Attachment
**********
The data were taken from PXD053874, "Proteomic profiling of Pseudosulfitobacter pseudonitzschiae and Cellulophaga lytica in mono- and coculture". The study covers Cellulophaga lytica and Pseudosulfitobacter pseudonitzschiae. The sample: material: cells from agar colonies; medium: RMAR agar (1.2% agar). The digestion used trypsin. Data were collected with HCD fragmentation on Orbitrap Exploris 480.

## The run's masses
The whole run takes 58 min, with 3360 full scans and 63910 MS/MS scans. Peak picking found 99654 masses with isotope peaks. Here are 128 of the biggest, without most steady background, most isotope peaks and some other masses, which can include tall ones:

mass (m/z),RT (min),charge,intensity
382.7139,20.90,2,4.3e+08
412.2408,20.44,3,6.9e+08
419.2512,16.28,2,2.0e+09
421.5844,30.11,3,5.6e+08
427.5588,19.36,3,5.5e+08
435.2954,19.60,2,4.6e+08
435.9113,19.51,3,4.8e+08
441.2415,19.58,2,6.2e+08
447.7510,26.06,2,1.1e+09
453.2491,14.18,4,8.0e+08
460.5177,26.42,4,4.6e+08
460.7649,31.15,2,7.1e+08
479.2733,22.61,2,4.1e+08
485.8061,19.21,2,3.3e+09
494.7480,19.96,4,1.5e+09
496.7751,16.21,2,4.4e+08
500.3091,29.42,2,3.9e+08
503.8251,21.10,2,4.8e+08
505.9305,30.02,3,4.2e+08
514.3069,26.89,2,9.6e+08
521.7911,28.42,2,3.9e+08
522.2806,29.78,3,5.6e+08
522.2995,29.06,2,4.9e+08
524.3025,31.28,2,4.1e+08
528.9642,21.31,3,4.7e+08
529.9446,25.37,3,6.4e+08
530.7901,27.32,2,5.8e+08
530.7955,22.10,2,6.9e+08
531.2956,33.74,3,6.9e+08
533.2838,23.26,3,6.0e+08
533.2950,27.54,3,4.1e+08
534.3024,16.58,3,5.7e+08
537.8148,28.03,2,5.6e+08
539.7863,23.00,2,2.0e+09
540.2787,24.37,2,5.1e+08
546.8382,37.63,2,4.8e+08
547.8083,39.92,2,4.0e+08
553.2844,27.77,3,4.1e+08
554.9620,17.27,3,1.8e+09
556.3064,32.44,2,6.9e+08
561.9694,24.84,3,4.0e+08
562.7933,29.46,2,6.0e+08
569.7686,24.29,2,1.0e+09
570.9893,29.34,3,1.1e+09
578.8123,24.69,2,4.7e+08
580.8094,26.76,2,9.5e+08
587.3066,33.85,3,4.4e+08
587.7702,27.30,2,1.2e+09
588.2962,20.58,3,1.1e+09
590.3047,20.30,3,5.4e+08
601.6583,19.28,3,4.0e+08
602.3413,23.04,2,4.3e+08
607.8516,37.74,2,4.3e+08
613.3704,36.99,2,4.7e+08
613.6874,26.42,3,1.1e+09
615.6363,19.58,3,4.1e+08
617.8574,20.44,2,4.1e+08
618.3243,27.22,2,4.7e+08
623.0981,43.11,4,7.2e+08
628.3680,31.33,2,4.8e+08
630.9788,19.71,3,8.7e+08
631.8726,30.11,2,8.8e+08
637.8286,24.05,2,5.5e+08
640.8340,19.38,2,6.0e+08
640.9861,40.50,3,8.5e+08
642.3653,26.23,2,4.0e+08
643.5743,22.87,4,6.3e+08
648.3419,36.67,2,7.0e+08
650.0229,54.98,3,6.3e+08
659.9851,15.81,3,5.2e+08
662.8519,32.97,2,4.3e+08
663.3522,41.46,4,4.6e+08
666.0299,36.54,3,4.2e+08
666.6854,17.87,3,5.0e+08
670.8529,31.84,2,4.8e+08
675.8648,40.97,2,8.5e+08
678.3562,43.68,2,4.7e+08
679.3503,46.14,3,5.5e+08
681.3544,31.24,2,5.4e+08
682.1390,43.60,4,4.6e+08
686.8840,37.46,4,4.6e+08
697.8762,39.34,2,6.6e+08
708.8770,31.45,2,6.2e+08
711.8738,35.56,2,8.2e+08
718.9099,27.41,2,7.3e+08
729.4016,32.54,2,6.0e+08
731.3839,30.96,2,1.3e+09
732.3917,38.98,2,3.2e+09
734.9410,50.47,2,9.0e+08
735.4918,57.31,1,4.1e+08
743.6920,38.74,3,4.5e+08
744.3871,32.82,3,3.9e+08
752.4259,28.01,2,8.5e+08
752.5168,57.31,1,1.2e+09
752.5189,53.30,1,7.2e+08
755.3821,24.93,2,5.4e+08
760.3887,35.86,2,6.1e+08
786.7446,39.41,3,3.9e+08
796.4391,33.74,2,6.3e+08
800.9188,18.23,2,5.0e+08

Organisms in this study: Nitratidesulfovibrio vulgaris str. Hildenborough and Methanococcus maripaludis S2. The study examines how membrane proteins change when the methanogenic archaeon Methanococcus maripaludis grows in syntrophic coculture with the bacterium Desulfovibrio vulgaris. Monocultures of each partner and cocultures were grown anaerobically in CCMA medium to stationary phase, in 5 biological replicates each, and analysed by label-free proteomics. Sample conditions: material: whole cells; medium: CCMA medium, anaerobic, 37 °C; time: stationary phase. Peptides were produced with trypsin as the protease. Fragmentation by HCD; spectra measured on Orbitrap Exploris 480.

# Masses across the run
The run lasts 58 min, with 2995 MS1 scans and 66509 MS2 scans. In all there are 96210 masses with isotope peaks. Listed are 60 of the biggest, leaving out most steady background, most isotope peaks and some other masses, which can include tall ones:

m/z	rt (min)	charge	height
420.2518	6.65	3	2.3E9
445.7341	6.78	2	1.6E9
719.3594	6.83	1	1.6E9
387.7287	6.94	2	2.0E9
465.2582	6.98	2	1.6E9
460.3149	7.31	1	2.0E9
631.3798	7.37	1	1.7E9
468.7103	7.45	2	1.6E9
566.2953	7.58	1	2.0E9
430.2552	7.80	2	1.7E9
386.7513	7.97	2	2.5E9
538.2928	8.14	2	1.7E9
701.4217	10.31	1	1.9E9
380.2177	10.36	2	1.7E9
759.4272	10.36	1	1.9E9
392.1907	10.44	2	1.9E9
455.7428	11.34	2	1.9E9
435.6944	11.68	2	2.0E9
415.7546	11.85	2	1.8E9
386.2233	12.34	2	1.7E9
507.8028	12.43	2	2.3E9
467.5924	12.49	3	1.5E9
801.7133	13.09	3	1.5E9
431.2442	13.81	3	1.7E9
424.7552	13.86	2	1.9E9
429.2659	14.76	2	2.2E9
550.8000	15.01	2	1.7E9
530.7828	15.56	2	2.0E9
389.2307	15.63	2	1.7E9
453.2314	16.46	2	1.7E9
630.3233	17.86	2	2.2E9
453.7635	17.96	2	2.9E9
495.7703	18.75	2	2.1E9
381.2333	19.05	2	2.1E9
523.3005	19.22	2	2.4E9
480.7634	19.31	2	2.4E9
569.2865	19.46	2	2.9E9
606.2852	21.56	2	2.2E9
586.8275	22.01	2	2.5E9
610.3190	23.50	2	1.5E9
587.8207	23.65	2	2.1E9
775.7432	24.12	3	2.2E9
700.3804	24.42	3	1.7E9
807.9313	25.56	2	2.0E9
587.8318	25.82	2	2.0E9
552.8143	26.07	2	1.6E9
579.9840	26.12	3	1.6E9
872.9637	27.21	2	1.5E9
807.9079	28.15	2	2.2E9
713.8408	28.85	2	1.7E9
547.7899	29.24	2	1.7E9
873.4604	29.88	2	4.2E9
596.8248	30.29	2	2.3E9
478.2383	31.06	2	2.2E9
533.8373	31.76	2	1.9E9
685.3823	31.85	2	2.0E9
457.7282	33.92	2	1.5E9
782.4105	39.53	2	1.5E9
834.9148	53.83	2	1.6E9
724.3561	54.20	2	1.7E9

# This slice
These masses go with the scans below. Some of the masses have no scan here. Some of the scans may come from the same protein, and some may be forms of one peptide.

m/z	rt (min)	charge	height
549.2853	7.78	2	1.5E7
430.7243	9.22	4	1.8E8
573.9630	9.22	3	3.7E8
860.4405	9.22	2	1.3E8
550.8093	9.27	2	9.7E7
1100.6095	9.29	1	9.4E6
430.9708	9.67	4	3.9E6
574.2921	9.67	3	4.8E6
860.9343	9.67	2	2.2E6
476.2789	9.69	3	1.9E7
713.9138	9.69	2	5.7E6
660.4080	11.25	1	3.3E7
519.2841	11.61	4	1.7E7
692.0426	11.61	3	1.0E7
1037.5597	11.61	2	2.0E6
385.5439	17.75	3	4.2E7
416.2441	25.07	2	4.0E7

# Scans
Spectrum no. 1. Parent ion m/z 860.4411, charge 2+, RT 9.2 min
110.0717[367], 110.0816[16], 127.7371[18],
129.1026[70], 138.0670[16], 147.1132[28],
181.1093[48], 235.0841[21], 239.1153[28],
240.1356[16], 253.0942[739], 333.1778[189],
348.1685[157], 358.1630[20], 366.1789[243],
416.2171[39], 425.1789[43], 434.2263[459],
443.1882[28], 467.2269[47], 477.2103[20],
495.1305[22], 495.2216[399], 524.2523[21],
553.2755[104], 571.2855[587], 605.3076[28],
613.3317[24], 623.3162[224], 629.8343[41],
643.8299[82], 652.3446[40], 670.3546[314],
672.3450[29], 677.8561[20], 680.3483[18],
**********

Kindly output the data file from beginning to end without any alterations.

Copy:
The data were taken from PXD053874, "Proteomic profiling of Pseudosulfitobacter pseudonitzschiae and Cellulophaga lytica in mono- and coculture". The study covers Cellulophaga lytica and Pseudosulfitobacter pseudonitzschiae. The sample: material: cells from agar colonies; medium: RMAR agar (1.2% agar). The digestion used trypsin. Data were collected with HCD fragmentation on Orbitrap Exploris 480.

## The run's masses
The whole run takes 58 min, with 3360 full scans and 63910 MS/MS scans. Peak picking found 99654 masses with isotope peaks. Here are 128 of the biggest, without most steady background, most isotope peaks and some other masses, which can include tall ones:

mass (m/z),RT (min),charge,intensity
382.7139,20.90,2,4.3e+08
412.2408,20.44,3,6.9e+08
419.2512,16.28,2,2.0e+09
421.5844,30.11,3,5.6e+08
427.5588,19.36,3,5.5e+08
435.2954,19.60,2,4.6e+08
435.9113,19.51,3,4.8e+08
441.2415,19.58,2,6.2e+08
447.7510,26.06,2,1.1e+09
453.2491,14.18,4,8.0e+08
460.5177,26.42,4,4.6e+08
460.7649,31.15,2,7.1e+08
479.2733,22.61,2,4.1e+08
485.8061,19.21,2,3.3e+09
494.7480,19.96,4,1.5e+09
496.7751,16.21,2,4.4e+08
500.3091,29.42,2,3.9e+08
503.8251,21.10,2,4.8e+08
505.9305,30.02,3,4.2e+08
514.3069,26.89,2,9.6e+08
521.7911,28.42,2,3.9e+08
522.2806,29.78,3,5.6e+08
522.2995,29.06,2,4.9e+08
524.3025,31.28,2,4.1e+08
528.9642,21.31,3,4.7e+08
529.9446,25.37,3,6.4e+08
530.7901,27.32,2,5.8e+08
530.7955,22.10,2,6.9e+08
531.2956,33.74,3,6.9e+08
533.2838,23.26,3,6.0e+08
533.2950,27.54,3,4.1e+08
534.3024,16.58,3,5.7e+08
537.8148,28.03,2,5.6e+08
539.7863,23.00,2,2.0e+09
540.2787,24.37,2,5.1e+08
546.8382,37.63,2,4.8e+08
547.8083,39.92,2,4.0e+08
553.2844,27.77,3,4.1e+08
554.9620,17.27,3,1.8e+09
556.3064,32.44,2,6.9e+08
561.9694,24.84,3,4.0e+08
562.7933,29.46,2,6.0e+08
569.7686,24.29,2,1.0e+09
570.9893,29.34,3,1.1e+09
578.8123,24.69,2,4.7e+08
580.8094,26.76,2,9.5e+08
587.3066,33.85,3,4.4e+08
587.7702,27.30,2,1.2e+09
588.2962,20.58,3,1.1e+09
590.3047,20.30,3,5.4e+08
601.6583,19.28,3,4.0e+08
602.3413,23.04,2,4.3e+08
607.8516,37.74,2,4.3e+08
613.3704,36.99,2,4.7e+08
613.6874,26.42,3,1.1e+09
615.6363,19.58,3,4.1e+08
617.8574,20.44,2,4.1e+08
618.3243,27.22,2,4.7e+08
623.0981,43.11,4,7.2e+08
628.3680,31.33,2,4.8e+08
630.9788,19.71,3,8.7e+08
631.8726,30.11,2,8.8e+08
637.8286,24.05,2,5.5e+08
640.8340,19.38,2,6.0e+08
640.9861,40.50,3,8.5e+08
642.3653,26.23,2,4.0e+08
643.5743,22.87,4,6.3e+08
648.3419,36.67,2,7.0e+08
650.0229,54.98,3,6.3e+08
659.9851,15.81,3,5.2e+08
662.8519,32.97,2,4.3e+08
663.3522,41.46,4,4.6e+08
666.0299,36.54,3,4.2e+08
666.6854,17.87,3,5.0e+08
670.8529,31.84,2,4.8e+08
675.8648,40.97,2,8.5e+08
678.3562,43.68,2,4.7e+08
679.3503,46.14,3,5.5e+08
681.3544,31.24,2,5.4e+08
682.1390,43.60,4,4.6e+08
686.8840,37.46,4,4.6e+08
697.8762,39.34,2,6.6e+08
708.8770,31.45,2,6.2e+08
711.8738,35.56,2,8.2e+08
718.9099,27.41,2,7.3e+08
729.4016,32.54,2,6.0e+08
731.3839,30.96,2,1.3e+09
732.3917,38.98,2,3.2e+09
734.9410,50.47,2,9.0e+08
735.4918,57.31,1,4.1e+08
743.6920,38.74,3,4.5e+08
744.3871,32.82,3,3.9e+08
752.4259,28.01,2,8.5e+08
752.5168,57.31,1,1.2e+09
752.5189,53.30,1,7.2e+08
755.3821,24.93,2,5.4e+08
760.3887,35.86,2,6.1e+08
786.7446,39.41,3,3.9e+08
796.4391,33.74,2,6.3e+08
800.9188,18.23,2,5.0e+08

Organisms in this study: Nitratidesulfovibrio vulgaris str. Hildenborough and Methanococcus maripaludis S2. The study examines how membrane proteins change when the methanogenic archaeon Methanococcus maripaludis grows in syntrophic coculture with the bacterium Desulfovibrio vulgaris. Monocultures of each partner and cocultures were grown anaerobically in CCMA medium to stationary phase, in 5 biological replicates each, and analysed by label-free proteomics. Sample conditions: material: whole cells; medium: CCMA medium, anaerobic, 37 °C; time: stationary phase. Peptides were produced with trypsin as the protease. Fragmentation by HCD; spectra measured on Orbitrap Exploris 480.

# Masses across the run
The run lasts 58 min, with 2995 MS1 scans and 66509 MS2 scans. In all there are 96210 masses with isotope peaks. Listed are 60 of the biggest, leaving out most steady background, most isotope peaks and some other masses, which can include tall ones:

m/z	rt (min)	charge	height
420.2518	6.65	3	2.3E9
445.7341	6.78	2	1.6E9
719.3594	6.83	1	1.6E9
387.7287	6.94	2	2.0E9
465.2582	6.98	2	1.6E9
460.3149	7.31	1	2.0E9
631.3798	7.37	1	1.7E9
468.7103	7.45	2	1.6E9
566.2953	7.58	1	2.0E9
430.2552	7.80	2	1.7E9
386.7513	7.97	2	2.5E9
538.2928	8.14	2	1.7E9
701.4217	10.31	1	1.9E9
380.2177	10.36	2	1.7E9
759.4272	10.36	1	1.9E9
392.1907	10.44	2	1.9E9
455.7428	11.34	2	1.9E9
435.6944	11.68	2	2.0E9
415.7546	11.85	2	1.8E9
386.2233	12.34	2	1.7E9
507.8028	12.43	2	2.3E9
467.5924	12.49	3	1.5E9
801.7133	13.09	3	1.5E9
431.2442	13.81	3	1.7E9
424.7552	13.86	2	1.9E9
429.2659	14.76	2	2.2E9
550.8000	15.01	2	1.7E9
530.7828	15.56	2	2.0E9
389.2307	15.63	2	1.7E9
453.2314	16.46	2	1.7E9
630.3233	17.86	2	2.2E9
453.7635	17.96	2	2.9E9
495.7703	18.75	2	2.1E9
381.2333	19.05	2	2.1E9
523.3005	19.22	2	2.4E9
480.7634	19.31	2	2.4E9
569.2865	19.46	2	2.9E9
606.2852	21.56	2	2.2E9
586.8275	22.01	2	2.5E9
610.3190	23.50	2	1.5E9
587.8207	23.65	2	2.1E9
775.7432	24.12	3	2.2E9
700.3804	24.42	3	1.7E9
807.9313	25.56	2	2.0E9
587.8318	25.82	2	2.0E9
552.8143	26.07	2	1.6E9
579.9840	26.12	3	1.6E9
872.9637	27.21	2	1.5E9
807.9079	28.15	2	2.2E9
713.8408	28.85	2	1.7E9
547.7899	29.24	2	1.7E9
873.4604	29.88	2	4.2E9
596.8248	30.29	2	2.3E9
478.2383	31.06	2	2.2E9
533.8373	31.76	2	1.9E9
685.3823	31.85	2	2.0E9
457.7282	33.92	2	1.5E9
782.4105	39.53	2	1.5E9
834.9148	53.83	2	1.6E9
724.3561	54.20	2	1.7E9

# This slice
These masses go with the scans below. Some of the masses have no scan here. Some of the scans may come from the same protein, and some may be forms of one peptide.

m/z	rt (min)	charge	height
549.2853	7.78	2	1.5E7
430.7243	9.22	4	1.8E8
573.9630	9.22	3	3.7E8
860.4405	9.22	2	1.3E8
550.8093	9.27	2	9.7E7
1100.6095	9.29	1	9.4E6
430.9708	9.67	4	3.9E6
574.2921	9.67	3	4.8E6
860.9343	9.67	2	2.2E6
476.2789	9.69	3	1.9E7
713.9138	9.69	2	5.7E6
660.4080	11.25	1	3.3E7
519.2841	11.61	4	1.7E7
692.0426	11.61	3	1.0E7
1037.5597	11.61	2	2.0E6
385.5439	17.75	3	4.2E7
416.2441	25.07	2	4.0E7

# Scans
Spectrum no. 1. Parent ion m/z 860.4411, charge 2+, RT 9.2 min
110.0717[367], 110.0816[16], 127.7371[18],
129.1026[70], 138.0670[16], 147.1132[28],
181.1093[48], 235.0841[21], 239.1153[28],
240.1356[16], 253.0942[739], 333.1778[189],
348.1685[157], 358.1630[20], 366.1789[243],
416.2171[39], 425.1789[43], 434.2263[459],
443.1882[28], 467.2269[47], 477.2103[20],
495.1305[22], 495.2216[399], 524.2523[21],
553.2755[104], 571.2855[587], 605.3076[28],
613.3317[24], 623.3162[224], 629.8343[41],
643.8299[82], 652.3446[40], 670.3546[314],
672.3450[29], 677.8561[20], 680.3483[18],